Simple DC power supply
This is a very simple non Microcontroller based DC power supply.
The circuit is based on the LM317 Voltage Regulator. It has a fixed current
limit of 1A and is ideal to build a very small and universal power supply for
electronic experiments at home.
This article has nothing to do with Linux or programming but it
is provided as a simple and cheap solution for those who don't have
yet a fully stabilized and regulated power supply at home but need
one for the other hardware and Microcontroller articles in LinuxFocus.
In addition to the parts shown in the diagram below you will need
a transformer with 12V AC output or switched power supply module with
15V or more DC output. If you use a switched power supply module then
make sure that it operates already at zero output current.
Click on the circuit diagram for a bigger picture. The values of all
the parts are listed in the schematic. The bridge-rectifier must be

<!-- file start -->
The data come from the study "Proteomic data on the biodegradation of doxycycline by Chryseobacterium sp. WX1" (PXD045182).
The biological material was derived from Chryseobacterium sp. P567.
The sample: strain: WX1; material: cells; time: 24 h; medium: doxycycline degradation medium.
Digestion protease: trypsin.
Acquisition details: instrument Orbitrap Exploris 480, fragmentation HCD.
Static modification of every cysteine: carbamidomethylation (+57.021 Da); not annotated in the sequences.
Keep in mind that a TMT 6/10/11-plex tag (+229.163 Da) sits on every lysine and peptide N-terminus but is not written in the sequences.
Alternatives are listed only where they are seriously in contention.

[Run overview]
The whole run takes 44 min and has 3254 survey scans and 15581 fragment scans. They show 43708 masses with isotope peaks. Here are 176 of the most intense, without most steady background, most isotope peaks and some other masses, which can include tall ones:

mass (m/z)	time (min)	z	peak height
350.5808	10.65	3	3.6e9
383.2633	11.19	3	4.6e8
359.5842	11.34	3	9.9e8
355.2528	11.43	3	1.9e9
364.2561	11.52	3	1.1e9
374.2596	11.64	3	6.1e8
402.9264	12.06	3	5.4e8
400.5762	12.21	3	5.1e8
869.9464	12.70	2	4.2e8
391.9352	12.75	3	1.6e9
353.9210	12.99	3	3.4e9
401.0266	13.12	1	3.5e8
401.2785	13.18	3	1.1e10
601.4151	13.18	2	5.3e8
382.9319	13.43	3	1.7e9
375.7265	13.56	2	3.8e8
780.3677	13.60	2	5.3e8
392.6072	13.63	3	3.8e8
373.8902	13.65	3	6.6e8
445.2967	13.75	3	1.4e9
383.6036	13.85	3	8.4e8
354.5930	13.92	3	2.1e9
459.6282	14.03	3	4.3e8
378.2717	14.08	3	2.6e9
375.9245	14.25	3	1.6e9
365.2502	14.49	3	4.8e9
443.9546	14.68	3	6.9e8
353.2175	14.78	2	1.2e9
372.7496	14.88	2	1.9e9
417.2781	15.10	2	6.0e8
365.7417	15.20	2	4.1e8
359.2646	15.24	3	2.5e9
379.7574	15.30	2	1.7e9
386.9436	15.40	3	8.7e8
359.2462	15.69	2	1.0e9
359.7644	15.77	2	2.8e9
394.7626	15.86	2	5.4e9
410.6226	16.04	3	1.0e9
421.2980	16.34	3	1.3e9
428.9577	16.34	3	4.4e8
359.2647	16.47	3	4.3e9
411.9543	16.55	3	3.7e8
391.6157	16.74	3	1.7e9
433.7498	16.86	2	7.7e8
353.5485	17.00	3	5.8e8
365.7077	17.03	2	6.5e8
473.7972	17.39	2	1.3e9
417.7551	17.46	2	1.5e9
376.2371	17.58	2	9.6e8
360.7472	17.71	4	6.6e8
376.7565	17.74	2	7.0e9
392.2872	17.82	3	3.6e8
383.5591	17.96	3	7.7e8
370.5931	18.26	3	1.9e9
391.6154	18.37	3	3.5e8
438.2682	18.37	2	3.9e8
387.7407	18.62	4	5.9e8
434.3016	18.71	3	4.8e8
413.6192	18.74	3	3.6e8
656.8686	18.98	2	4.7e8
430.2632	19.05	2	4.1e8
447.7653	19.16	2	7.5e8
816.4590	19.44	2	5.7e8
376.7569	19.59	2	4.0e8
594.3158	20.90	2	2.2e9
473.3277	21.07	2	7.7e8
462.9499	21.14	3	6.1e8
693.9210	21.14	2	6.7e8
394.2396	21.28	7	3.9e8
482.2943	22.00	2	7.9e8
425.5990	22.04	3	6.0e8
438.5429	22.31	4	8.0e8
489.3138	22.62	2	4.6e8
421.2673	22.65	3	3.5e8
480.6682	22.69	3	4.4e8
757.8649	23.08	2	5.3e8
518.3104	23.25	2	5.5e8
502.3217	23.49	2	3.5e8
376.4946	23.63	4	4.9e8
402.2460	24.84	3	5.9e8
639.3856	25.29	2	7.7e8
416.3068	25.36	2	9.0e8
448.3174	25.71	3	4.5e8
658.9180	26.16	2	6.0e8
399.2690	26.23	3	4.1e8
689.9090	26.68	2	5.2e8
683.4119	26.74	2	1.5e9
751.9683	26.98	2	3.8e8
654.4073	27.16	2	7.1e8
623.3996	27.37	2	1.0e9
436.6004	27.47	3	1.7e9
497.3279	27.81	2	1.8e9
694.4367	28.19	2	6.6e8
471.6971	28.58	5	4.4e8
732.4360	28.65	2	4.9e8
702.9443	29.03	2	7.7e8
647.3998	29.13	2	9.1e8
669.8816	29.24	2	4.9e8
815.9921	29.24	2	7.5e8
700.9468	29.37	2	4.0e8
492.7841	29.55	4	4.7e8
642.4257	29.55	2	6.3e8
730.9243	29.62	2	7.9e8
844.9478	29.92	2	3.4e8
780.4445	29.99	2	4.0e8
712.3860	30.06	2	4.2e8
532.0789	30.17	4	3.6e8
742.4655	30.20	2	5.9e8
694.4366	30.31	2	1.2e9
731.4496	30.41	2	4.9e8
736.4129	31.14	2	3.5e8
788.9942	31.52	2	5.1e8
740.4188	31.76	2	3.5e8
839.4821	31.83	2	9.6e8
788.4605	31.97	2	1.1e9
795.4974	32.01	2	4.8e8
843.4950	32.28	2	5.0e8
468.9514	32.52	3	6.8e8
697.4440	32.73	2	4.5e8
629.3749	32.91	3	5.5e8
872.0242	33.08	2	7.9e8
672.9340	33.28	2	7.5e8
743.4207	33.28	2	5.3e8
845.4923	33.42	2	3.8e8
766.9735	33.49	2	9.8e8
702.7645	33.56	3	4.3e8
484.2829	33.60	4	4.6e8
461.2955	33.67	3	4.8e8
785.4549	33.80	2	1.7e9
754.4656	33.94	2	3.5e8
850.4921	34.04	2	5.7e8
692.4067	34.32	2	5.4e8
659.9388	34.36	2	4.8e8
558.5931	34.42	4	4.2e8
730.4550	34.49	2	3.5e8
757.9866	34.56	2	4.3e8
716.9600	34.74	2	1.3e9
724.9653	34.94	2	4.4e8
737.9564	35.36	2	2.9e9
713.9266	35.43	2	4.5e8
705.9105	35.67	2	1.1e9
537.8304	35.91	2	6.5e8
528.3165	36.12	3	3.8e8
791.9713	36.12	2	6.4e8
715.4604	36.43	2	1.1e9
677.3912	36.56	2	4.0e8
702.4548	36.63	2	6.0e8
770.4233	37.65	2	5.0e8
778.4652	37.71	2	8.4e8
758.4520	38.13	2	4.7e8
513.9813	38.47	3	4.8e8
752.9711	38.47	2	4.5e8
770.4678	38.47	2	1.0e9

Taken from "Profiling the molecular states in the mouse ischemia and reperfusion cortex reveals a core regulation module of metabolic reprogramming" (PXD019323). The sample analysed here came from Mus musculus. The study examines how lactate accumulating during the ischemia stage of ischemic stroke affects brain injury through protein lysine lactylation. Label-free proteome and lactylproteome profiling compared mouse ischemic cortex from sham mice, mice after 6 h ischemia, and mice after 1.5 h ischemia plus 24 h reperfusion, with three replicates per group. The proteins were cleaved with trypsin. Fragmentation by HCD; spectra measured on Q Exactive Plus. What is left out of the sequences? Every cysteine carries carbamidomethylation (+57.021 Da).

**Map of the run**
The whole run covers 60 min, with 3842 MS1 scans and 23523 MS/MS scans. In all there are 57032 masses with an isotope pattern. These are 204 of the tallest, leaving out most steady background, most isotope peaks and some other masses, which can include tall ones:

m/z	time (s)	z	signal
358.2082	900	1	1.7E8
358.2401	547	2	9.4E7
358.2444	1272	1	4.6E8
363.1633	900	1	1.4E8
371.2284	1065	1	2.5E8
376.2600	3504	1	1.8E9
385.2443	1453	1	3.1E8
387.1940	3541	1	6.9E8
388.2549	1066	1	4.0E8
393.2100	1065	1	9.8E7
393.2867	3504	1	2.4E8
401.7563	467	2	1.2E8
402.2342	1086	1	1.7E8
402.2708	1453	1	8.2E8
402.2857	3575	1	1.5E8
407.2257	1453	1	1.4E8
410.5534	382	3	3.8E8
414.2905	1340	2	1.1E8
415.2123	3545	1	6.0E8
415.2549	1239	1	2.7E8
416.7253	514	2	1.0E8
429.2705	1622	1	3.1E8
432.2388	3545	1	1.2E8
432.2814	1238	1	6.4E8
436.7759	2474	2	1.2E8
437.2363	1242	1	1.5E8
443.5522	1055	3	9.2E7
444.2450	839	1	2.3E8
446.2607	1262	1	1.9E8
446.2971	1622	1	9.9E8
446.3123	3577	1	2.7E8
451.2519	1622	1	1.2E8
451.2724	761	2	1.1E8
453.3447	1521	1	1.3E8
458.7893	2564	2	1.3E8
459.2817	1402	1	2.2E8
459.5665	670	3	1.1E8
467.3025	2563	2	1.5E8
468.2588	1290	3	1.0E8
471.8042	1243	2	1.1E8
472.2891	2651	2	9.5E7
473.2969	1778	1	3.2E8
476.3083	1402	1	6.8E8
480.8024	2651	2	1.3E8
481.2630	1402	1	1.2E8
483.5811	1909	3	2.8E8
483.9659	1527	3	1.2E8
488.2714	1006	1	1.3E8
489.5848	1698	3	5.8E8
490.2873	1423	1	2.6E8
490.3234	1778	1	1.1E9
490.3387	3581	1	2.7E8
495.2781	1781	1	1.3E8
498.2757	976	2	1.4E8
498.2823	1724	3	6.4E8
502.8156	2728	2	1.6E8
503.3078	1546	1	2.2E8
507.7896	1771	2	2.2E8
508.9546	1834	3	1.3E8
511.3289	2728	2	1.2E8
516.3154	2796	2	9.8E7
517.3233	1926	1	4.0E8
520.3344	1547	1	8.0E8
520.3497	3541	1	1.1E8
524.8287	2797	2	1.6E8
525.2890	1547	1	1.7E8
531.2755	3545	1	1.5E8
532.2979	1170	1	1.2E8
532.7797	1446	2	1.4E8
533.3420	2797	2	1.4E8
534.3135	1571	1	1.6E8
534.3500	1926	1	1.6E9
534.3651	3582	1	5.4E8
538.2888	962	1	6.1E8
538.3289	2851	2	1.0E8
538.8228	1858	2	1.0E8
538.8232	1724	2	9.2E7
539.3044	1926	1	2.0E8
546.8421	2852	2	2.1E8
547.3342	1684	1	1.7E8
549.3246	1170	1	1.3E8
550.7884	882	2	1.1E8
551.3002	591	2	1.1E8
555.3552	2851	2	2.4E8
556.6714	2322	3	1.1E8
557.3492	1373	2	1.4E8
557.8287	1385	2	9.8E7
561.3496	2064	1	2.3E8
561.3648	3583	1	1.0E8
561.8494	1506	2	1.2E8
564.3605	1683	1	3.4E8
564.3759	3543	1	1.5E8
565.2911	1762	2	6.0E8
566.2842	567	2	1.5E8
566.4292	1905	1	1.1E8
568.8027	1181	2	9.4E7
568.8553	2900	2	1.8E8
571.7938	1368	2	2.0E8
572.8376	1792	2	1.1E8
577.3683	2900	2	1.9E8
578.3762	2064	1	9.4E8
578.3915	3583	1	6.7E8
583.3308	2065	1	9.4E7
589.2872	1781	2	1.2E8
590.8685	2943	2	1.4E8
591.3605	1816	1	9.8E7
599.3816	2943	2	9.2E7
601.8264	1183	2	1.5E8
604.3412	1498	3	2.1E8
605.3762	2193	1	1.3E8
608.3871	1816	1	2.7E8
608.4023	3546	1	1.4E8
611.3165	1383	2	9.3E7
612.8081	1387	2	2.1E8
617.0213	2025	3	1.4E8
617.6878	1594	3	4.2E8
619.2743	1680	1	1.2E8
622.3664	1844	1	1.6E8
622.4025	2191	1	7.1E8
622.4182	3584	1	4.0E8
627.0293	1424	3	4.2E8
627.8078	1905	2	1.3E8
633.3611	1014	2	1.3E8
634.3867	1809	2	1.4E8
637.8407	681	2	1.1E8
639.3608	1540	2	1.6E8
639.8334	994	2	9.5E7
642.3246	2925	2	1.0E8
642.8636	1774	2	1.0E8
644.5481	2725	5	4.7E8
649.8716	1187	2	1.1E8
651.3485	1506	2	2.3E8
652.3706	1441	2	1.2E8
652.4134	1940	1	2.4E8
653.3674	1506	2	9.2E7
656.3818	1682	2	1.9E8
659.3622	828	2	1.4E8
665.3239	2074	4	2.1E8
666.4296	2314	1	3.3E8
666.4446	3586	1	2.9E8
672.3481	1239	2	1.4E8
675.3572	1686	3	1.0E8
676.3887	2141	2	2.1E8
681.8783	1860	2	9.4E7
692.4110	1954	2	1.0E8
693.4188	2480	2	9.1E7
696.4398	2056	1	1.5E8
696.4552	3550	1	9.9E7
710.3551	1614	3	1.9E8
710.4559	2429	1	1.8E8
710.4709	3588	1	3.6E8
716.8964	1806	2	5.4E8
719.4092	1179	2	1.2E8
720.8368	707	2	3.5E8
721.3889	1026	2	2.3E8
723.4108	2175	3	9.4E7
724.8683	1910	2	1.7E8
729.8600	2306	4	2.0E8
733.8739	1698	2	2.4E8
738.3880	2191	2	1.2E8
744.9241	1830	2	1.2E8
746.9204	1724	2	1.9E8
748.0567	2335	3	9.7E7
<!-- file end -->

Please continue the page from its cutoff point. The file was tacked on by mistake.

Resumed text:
able to handle 1A. You can also use 4 diodes, e.g 1N4001.
The 0.1uF capacity between earth and signal ground is needed if
you have a transformer where one layer of the secondary coil
is very close to the primary coil. This results in a very small
capacity between primary and secondary side. The current is very low
(micro amperes) but 230V (or what ever you have). A human touching
the wires will not feel such low currents but sensitive cmos electronic
can be destroyed by that. This 0.1uF capacity will fully compensate
such currents. It is good to have in any case even if you have
a transformer where the coils are far apart or good switched
Pinout of the LM317 in To220 case:
Example: some photos from my power supply
Here the frame of the case. Sheet metal and wood on the sides.
In my opinion this is the best and cheapest solution for a "home made" case:
The next picture shows the final power supply with open case. I integrated a small digital volt meter
module. That way you can directly see the value of the output voltage.
If you plan to do the same, remember that often DVMs can not operate from
the same voltage that they measure. These voltages have to be totally
separated. If you use only one transformer then you will need
a 1W DC-DC converter. Theses DC-DC converters are small integrated
circuits and are usually cheaper than a second transformer.